Recorded at the University of East Anglia, Norwich, March 10th, 2010.
As a composer, Simon Water’s work has shifted from studio-based acousmatic composition (in the 1980s) to a position which reflects his sense that music is primarily concerned with human action, and only secondarily with acoustic fact. Clearly-defined compositions have increasingly been replaced by performances which bring together particular sets of strategies, technologies, performers and environments. His research investigates the relationship between music and other activities, contiguities between performing and composing/improvising, ‘instrument building’, and the manner in which musical thought and practice operate in highly technologised contexts.
Simon has an international reputation as an electroacoustic composer, with awards and commissions in the UK and abroad. He has worked with many contemporary dance and physical theatre companies and visual artists including Ballet Rambert, Adventures in Motion Pictures and the Royal Opera House Garden Venture, and as the music director of pioneering multimedia theatre practitioners Moving Being. His works have been widely presented and broadcast in the UK, Europe and the USA.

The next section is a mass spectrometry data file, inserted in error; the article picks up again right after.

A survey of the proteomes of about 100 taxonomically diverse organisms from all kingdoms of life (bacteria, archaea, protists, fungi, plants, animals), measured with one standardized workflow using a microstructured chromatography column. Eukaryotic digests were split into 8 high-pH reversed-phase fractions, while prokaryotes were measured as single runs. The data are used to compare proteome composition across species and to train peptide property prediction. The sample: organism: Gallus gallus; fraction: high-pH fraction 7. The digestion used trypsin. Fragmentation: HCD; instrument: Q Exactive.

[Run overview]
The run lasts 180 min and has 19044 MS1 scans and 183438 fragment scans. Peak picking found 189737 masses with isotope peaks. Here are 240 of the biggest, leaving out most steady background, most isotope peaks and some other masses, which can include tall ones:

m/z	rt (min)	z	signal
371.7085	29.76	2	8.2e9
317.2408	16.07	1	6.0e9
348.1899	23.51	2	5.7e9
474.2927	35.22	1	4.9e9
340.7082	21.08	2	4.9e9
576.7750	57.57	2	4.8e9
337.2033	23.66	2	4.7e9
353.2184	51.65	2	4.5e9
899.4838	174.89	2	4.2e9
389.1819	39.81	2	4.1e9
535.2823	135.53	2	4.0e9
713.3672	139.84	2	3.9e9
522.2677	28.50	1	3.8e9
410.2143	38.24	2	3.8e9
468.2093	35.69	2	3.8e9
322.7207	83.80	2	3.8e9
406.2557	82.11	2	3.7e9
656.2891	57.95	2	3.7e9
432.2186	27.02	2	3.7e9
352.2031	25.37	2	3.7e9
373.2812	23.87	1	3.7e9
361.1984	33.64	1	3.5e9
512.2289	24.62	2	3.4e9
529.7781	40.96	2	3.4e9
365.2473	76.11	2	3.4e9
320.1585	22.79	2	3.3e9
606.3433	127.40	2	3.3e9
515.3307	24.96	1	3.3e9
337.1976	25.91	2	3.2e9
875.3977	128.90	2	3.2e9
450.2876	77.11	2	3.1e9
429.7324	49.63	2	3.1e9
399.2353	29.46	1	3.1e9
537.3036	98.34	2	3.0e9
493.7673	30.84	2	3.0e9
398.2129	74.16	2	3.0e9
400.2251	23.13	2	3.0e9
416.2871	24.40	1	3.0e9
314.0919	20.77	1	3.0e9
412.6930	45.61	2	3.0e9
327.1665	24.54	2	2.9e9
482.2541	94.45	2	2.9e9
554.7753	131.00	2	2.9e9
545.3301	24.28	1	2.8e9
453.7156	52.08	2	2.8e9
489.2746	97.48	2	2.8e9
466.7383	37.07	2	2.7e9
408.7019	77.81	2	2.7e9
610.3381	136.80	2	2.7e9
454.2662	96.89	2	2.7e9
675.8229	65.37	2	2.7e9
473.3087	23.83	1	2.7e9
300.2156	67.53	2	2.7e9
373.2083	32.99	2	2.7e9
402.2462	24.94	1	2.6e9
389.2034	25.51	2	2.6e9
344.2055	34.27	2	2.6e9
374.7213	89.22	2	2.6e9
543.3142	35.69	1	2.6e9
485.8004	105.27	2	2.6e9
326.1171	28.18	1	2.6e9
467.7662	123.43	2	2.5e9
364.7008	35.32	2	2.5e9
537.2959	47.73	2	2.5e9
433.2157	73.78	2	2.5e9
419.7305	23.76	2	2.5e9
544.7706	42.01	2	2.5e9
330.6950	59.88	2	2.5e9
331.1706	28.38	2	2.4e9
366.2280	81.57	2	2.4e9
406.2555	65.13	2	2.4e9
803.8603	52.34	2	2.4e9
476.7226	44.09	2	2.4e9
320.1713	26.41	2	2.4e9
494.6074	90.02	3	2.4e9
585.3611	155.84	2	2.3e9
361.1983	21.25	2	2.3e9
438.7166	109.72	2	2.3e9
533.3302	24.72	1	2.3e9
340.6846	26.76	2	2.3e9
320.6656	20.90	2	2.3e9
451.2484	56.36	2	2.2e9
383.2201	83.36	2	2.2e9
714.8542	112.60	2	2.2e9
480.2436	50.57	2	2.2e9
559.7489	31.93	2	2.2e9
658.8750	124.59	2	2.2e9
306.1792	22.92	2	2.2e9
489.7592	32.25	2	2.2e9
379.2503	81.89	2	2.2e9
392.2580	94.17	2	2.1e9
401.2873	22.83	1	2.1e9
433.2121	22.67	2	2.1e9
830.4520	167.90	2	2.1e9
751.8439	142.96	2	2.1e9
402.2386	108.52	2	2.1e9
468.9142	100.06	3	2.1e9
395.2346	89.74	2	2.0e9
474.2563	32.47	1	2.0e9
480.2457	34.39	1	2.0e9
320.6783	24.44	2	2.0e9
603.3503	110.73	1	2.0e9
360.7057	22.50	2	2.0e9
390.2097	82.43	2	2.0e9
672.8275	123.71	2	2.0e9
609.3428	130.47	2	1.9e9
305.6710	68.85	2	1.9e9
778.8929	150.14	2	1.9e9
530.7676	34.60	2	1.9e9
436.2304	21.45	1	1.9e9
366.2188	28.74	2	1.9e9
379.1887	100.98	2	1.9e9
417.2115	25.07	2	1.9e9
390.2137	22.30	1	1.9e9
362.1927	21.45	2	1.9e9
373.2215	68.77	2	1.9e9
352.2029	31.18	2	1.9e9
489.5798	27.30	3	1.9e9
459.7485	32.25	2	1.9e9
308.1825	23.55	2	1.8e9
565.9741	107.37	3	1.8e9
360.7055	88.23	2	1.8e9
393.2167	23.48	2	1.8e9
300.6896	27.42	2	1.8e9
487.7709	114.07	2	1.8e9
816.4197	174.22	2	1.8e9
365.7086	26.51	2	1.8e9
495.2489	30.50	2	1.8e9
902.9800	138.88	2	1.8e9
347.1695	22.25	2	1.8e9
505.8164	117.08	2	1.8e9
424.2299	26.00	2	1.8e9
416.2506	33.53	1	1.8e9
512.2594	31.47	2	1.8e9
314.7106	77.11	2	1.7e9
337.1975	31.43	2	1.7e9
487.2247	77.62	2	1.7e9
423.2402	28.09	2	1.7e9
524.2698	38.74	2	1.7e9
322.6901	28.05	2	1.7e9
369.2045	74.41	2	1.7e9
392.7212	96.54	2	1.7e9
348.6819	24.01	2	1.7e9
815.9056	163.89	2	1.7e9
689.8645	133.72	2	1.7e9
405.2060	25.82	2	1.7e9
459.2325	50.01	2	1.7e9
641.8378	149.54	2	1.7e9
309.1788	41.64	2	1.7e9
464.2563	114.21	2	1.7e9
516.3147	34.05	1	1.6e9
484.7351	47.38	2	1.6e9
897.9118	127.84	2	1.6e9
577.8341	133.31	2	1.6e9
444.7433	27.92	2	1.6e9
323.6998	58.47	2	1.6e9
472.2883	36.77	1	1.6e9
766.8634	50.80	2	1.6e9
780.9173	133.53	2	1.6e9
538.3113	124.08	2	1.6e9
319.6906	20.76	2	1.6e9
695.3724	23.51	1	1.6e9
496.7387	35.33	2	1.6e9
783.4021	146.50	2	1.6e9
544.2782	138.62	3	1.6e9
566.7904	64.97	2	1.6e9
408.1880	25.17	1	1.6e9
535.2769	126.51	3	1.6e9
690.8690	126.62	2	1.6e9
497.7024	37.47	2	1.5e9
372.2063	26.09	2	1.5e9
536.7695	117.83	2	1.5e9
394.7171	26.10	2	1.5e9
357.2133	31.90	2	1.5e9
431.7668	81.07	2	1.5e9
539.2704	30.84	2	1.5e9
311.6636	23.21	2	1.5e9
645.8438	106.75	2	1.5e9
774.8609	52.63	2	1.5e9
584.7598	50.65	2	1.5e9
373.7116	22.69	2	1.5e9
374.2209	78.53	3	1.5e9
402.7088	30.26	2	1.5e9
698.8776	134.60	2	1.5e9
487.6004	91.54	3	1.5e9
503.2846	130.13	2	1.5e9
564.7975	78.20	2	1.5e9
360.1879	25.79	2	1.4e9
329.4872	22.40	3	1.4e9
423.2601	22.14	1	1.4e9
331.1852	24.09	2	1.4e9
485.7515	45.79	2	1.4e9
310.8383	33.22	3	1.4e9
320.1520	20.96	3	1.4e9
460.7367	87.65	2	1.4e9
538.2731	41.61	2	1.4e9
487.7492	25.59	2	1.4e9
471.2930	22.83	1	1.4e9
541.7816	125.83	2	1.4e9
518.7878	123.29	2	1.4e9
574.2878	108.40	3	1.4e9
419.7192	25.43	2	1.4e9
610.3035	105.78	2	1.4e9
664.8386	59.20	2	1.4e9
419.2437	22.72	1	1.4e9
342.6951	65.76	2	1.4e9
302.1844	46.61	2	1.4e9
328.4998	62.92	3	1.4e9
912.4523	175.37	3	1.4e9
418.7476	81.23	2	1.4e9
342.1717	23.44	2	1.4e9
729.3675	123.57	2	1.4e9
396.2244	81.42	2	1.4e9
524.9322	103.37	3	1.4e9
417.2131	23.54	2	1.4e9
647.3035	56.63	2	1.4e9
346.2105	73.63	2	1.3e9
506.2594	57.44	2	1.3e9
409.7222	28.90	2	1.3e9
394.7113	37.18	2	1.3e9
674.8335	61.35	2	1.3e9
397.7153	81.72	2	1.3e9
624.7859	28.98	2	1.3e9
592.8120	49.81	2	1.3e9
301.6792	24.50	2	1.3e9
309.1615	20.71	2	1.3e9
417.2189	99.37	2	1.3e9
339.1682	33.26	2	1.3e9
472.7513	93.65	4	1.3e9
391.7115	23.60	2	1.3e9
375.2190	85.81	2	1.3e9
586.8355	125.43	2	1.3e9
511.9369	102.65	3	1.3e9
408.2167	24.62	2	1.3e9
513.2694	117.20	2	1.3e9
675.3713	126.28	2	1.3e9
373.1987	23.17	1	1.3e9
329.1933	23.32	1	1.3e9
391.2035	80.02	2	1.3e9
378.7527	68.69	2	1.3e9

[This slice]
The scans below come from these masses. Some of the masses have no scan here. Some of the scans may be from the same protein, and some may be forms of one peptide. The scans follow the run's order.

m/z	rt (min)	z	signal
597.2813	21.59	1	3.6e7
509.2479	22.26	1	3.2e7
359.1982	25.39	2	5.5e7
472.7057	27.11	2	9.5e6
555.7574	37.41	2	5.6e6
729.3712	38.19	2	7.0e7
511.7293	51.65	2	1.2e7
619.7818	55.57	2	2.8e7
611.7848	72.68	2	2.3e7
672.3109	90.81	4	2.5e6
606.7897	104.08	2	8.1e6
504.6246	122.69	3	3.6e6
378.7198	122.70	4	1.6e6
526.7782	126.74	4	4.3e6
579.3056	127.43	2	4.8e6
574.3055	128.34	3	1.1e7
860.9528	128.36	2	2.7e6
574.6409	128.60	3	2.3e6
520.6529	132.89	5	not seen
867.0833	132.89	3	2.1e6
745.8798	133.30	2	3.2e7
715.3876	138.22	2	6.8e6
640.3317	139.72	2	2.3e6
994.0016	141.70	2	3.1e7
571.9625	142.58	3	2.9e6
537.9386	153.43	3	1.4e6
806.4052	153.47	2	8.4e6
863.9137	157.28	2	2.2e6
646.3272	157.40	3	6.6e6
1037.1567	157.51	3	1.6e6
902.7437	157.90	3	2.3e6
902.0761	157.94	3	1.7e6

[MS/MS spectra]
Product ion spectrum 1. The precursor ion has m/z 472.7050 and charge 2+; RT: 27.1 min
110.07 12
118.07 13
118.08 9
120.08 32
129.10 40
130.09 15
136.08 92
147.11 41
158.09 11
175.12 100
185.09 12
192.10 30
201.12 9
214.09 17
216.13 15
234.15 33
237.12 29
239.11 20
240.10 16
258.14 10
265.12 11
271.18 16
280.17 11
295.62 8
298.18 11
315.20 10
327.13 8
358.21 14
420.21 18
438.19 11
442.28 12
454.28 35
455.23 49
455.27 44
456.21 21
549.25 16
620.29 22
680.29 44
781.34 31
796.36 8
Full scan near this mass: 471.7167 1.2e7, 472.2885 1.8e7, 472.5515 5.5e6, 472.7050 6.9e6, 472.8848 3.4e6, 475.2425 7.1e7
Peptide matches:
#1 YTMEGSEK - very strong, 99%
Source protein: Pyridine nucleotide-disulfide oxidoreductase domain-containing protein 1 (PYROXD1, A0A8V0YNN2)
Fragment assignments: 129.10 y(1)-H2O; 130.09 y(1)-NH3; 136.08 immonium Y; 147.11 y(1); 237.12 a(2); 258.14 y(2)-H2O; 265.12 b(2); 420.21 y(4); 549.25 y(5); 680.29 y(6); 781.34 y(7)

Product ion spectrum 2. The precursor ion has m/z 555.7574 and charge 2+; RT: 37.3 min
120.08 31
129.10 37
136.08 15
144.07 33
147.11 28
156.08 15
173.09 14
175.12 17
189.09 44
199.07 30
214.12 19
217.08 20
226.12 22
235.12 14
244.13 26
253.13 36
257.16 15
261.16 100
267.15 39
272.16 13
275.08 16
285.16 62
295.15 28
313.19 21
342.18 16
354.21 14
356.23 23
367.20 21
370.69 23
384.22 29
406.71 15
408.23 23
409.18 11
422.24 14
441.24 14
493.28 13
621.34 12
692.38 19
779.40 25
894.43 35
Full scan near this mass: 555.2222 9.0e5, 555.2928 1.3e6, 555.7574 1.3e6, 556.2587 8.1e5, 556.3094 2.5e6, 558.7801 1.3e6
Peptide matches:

This recording was made during a workshop session at the U.E.A, Norwich, in March 2010, where Simon is a Professor and Research Director. The workshop examined historic groove-based sound recording techniques and experimental work with disc-cutting lathes, lacquer and plastic blank media as well as wax cylinders.
Simon recorded his flute onto the wax cylinder, he then superimposed a second flute part on the same cylinder using a kind of proto-overdubbing technique. As the new spiral groove is being cut over the existing one, the stylus plays back the first groove through the phonograph horn, even while it is inscribing a new one, thus enabling Simon to play and record a duet while monitoring his previous recording. The closeness of the two flute parts has resulted in intermodulation, a phenomenon commonly found in electronically generated sound and radio transmissions, but here achieved purely through mechanical and acoustic means.